It's bound to happen at some point for workingcouples. One spouse gets the itch to retire or isforced to retire because of poor health or job loss.Because couples typically like to retire together,tough questions emerge: Should the other spouseretire or continue working? What impact will retiringtogether have on the couple's income and futureretirement benefits?
According to a recent study by the Center forRetirement Research at Boston College, husbandsand wives retire in the same year in one of five marriages,and half of all couples retire within 2 years ofeach other. As the study noted, "married couplesoften try to retire together." But this decision hasgrown much more complex in recent decades asmore wives have joined the labor force, work fullcareers, earn improved incomes, and participate inretirement plans. As a consequence, retiring close toeach other may entail financial trade-offs.
The following are several financial and nonfinancialissues that couples will need to weigh whendeciding whether to retire together:
•Social Security. Assume that both workingspouses are age 62 or older and are thus eligible forreduced or full Social Security retirement benefits. Onespouse retires and begins collecting benefits. The secondspouse generally is entitled to receive either amonthly check equal to half of the amount of themonthly benefit their spouse receives, or an amountbased on their own earnings—whichever is larger. Anexception for spouses collecting half of their spouse'sSocial Security benefits occurs if they are part of a governmentpension plan not covered by Social Security;then their benefits may be reduced or even eliminated.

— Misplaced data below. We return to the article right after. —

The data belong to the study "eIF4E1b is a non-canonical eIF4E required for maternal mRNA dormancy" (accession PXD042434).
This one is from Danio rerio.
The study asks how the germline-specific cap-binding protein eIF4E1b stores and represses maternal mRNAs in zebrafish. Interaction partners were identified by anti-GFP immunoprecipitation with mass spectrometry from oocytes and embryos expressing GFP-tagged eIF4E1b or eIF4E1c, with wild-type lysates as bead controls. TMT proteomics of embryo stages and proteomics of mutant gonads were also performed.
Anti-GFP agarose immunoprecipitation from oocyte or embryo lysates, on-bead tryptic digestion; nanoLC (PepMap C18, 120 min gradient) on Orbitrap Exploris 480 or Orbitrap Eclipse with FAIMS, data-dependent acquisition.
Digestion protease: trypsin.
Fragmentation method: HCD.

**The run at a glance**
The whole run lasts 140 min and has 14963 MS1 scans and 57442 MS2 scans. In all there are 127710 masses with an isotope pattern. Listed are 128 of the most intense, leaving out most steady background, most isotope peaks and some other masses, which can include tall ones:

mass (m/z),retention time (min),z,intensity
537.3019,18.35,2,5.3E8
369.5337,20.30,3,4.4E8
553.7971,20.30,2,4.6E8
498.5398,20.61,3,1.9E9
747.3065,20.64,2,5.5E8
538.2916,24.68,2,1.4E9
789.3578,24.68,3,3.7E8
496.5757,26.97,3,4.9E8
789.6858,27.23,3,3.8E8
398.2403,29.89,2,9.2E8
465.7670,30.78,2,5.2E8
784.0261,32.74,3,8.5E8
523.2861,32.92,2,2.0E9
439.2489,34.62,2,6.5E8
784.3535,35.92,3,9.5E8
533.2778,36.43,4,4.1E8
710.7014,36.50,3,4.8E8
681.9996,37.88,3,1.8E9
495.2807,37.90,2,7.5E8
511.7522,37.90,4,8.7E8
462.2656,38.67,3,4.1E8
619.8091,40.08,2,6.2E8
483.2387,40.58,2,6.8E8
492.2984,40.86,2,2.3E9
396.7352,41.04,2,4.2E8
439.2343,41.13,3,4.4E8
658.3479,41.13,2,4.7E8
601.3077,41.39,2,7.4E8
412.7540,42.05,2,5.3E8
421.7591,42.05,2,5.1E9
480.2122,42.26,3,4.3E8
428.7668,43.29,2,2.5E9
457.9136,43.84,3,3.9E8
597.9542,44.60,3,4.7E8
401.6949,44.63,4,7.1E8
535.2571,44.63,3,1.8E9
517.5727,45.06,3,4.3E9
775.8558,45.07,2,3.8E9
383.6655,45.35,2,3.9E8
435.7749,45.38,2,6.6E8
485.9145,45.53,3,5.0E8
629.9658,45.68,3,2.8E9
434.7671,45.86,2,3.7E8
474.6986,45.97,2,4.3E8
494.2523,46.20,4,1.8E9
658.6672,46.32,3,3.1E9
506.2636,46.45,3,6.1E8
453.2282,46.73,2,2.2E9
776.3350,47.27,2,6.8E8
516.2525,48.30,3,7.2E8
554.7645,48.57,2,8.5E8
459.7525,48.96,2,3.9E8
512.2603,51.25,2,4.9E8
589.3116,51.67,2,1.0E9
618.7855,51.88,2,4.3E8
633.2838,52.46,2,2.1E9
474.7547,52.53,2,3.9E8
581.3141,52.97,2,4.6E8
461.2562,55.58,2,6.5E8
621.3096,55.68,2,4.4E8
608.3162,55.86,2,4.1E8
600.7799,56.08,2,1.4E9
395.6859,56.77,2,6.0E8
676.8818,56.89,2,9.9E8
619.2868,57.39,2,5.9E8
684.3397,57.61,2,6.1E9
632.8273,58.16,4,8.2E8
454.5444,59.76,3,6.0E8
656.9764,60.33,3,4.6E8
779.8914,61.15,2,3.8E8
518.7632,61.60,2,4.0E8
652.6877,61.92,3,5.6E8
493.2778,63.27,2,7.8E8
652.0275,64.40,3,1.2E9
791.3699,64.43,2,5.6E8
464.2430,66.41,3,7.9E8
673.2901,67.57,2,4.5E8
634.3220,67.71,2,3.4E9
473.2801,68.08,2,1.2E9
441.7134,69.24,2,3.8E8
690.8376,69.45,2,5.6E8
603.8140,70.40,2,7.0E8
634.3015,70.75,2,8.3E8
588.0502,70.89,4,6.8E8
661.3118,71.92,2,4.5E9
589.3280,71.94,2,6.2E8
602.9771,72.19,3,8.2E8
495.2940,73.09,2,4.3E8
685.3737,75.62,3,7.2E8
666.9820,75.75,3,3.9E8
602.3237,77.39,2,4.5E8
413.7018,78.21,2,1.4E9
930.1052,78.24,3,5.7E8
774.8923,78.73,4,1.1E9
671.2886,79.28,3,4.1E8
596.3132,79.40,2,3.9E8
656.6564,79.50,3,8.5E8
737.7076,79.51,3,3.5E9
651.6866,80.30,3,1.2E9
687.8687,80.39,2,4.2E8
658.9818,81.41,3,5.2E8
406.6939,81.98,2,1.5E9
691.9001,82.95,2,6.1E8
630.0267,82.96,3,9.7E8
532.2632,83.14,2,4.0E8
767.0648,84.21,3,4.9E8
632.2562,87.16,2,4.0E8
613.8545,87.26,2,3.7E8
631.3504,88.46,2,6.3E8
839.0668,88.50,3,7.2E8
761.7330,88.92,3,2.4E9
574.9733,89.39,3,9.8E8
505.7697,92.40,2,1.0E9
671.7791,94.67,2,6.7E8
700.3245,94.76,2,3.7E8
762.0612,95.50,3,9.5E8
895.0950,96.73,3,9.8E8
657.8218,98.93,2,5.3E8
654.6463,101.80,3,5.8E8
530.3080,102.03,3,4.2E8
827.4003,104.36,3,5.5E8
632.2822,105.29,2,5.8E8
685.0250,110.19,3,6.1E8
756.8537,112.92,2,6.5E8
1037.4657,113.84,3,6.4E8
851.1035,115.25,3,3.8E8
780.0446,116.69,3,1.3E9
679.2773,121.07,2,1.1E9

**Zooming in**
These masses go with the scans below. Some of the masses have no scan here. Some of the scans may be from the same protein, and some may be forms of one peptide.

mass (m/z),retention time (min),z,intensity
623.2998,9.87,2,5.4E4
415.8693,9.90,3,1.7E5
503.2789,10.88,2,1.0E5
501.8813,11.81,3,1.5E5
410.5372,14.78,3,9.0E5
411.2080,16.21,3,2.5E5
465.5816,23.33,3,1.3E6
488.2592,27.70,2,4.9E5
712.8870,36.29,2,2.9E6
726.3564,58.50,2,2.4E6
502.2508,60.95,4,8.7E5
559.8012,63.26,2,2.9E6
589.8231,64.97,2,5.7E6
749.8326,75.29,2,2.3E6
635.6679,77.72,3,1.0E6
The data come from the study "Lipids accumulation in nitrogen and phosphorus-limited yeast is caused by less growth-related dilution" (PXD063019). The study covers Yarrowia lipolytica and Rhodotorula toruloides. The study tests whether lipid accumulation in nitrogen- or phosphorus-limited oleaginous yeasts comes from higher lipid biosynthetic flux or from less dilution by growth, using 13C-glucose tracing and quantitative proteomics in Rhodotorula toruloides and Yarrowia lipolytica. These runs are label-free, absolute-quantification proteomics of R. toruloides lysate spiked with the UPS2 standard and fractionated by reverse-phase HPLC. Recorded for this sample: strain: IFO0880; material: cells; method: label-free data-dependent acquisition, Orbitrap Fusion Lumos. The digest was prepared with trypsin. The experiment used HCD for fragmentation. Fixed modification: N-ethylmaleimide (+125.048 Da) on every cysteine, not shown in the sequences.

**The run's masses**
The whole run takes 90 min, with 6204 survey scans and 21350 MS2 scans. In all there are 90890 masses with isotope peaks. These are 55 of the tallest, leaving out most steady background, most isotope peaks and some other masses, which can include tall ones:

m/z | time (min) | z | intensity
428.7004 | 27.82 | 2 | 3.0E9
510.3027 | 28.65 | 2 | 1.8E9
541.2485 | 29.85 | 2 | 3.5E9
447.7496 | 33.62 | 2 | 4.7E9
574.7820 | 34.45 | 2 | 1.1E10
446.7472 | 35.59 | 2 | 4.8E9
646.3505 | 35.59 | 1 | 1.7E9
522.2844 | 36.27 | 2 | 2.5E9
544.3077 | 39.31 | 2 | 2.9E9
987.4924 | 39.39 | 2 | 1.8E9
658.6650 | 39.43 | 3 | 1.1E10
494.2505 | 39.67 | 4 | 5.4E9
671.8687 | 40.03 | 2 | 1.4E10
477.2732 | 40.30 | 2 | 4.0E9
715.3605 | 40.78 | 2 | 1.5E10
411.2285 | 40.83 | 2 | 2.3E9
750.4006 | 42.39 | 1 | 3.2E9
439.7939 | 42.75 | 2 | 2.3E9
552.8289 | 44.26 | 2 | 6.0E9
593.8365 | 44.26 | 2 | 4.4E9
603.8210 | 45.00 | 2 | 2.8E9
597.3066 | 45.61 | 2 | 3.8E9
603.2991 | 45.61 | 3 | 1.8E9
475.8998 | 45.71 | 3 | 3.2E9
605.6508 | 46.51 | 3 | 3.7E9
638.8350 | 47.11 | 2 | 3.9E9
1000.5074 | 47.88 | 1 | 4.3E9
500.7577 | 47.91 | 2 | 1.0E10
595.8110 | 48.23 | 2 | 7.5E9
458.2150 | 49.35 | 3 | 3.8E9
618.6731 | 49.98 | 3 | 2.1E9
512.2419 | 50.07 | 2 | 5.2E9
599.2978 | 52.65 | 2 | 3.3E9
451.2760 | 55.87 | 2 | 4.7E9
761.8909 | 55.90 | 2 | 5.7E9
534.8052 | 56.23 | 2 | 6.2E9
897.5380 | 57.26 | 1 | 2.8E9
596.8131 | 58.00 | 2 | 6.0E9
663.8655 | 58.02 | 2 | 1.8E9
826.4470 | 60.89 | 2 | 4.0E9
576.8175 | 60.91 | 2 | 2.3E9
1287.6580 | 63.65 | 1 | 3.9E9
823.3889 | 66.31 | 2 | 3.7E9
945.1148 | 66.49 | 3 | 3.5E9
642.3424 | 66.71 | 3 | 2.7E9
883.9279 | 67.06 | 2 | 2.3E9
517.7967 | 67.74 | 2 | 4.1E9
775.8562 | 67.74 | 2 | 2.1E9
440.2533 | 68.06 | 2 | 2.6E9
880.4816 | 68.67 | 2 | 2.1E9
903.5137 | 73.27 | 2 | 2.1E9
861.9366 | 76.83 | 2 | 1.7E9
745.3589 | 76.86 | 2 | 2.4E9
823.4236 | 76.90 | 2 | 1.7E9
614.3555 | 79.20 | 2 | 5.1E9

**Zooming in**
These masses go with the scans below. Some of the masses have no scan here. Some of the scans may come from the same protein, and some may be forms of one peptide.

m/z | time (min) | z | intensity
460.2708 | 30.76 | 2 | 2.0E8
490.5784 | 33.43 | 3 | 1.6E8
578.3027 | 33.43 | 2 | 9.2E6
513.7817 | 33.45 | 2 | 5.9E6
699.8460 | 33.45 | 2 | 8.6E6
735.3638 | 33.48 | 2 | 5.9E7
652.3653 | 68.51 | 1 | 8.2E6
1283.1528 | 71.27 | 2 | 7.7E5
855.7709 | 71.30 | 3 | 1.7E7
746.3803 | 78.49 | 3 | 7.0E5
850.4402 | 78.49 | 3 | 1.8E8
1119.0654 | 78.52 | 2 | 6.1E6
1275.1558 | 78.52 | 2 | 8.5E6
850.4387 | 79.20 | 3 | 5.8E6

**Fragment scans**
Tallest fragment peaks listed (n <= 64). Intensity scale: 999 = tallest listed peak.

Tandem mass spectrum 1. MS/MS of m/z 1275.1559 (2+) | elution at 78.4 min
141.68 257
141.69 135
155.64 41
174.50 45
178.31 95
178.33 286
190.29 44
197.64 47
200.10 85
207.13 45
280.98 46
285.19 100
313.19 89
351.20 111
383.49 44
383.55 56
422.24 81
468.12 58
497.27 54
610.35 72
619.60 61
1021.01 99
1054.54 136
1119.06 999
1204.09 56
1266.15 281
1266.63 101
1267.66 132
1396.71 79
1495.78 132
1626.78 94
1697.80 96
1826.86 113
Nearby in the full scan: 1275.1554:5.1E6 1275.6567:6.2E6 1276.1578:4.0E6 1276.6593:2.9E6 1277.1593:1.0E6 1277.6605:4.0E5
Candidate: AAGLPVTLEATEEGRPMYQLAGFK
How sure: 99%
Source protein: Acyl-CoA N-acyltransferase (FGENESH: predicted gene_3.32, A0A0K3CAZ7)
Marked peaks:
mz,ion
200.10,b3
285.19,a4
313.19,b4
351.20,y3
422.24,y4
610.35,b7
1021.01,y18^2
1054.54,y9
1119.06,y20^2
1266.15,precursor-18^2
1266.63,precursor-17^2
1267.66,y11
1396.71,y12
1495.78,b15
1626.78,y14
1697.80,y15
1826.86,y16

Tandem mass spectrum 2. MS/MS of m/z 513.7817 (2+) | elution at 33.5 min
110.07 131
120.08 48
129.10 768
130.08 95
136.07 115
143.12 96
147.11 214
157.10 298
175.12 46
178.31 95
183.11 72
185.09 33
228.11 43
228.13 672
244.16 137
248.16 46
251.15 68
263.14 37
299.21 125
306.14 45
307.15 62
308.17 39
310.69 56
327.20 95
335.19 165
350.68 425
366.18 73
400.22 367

Consequently, if the retiring spouse earns a considerablyhigher income than the other spouse, the secondspouse could immediately retire without diminishingtheir total Social Security benefits. But if thesecond spouse is earning income comparable to orhigher than the retired spouse, the decision is moredifficult. That's because the longer the second spouseworks, the higher their individual Social Securitybenefits will likely be when they ultimately retire.
This trade-off is especially an issue when there aresignificant age differences. Say a husband retires atage 66 with full retirement benefits, but his wife isonly 62 at the time. If she retires right away andstarts collecting monthly benefits based on her ownearnings, those benefits will be reduced from whatshe would have collected had she worked to her fullretirement age.
•Private retirement plans. Age and income differencesare also important when figuring in benefitsfrom employer retirement plans. Assume that bothspouses work for employers with traditional pensionplans that pay lifetime annuities, but one spouse is 5years older than the other. As with the Social Securityillustration, if the older spouse retires at their plan'snormal retirement age, and their younger spouseretires too, the younger spouse won't be able to maximizetheir pension benefits.
The same consequences apply when spouses participatein defined-contribution plans such as 401(k)s.Should the younger spouse retire when the olderspouse retires, then the younger spouse no longer isable to contribute to their retirement nest egg.
•Health benefits. Increasingly crucial these daysfor retirees is the challenge of maintaining health carecoverage should they retire before they qualify forMedicare. Say the husband retires at age 65. He's eligiblefor Medicare, but his 63-year-old wife won't beeligible for 2 more years. The federal COBRA programcovers only up to 18 months. Unless heremployer offers a subsidized retiree health care plan,she'll probably have to either keep working or findpotentially expensive private coverage, for which shemay not qualify if her health is poor.
•Nonfinancial issues. The decision whether toretire when your partner retires is further complicatedby nonfinancial factors. If one partner retires—particularly early due to poor health or job loss—theother person may not be psychologically ready toretire. Couples sometimes have conflicting visions ofretirement—one wants to relax at home while theother wants to travel. Issues like these should beironed out before both retire.
Easing into retirement through reduced workhours, if possible, can help reduce financial and nonfinancialconflicts, but it's most important to weighthe trade-offs before deciding.
Reprinted with permission from the Financial Planning Association (www.fpanet.org),the membership organization for the financial planning community.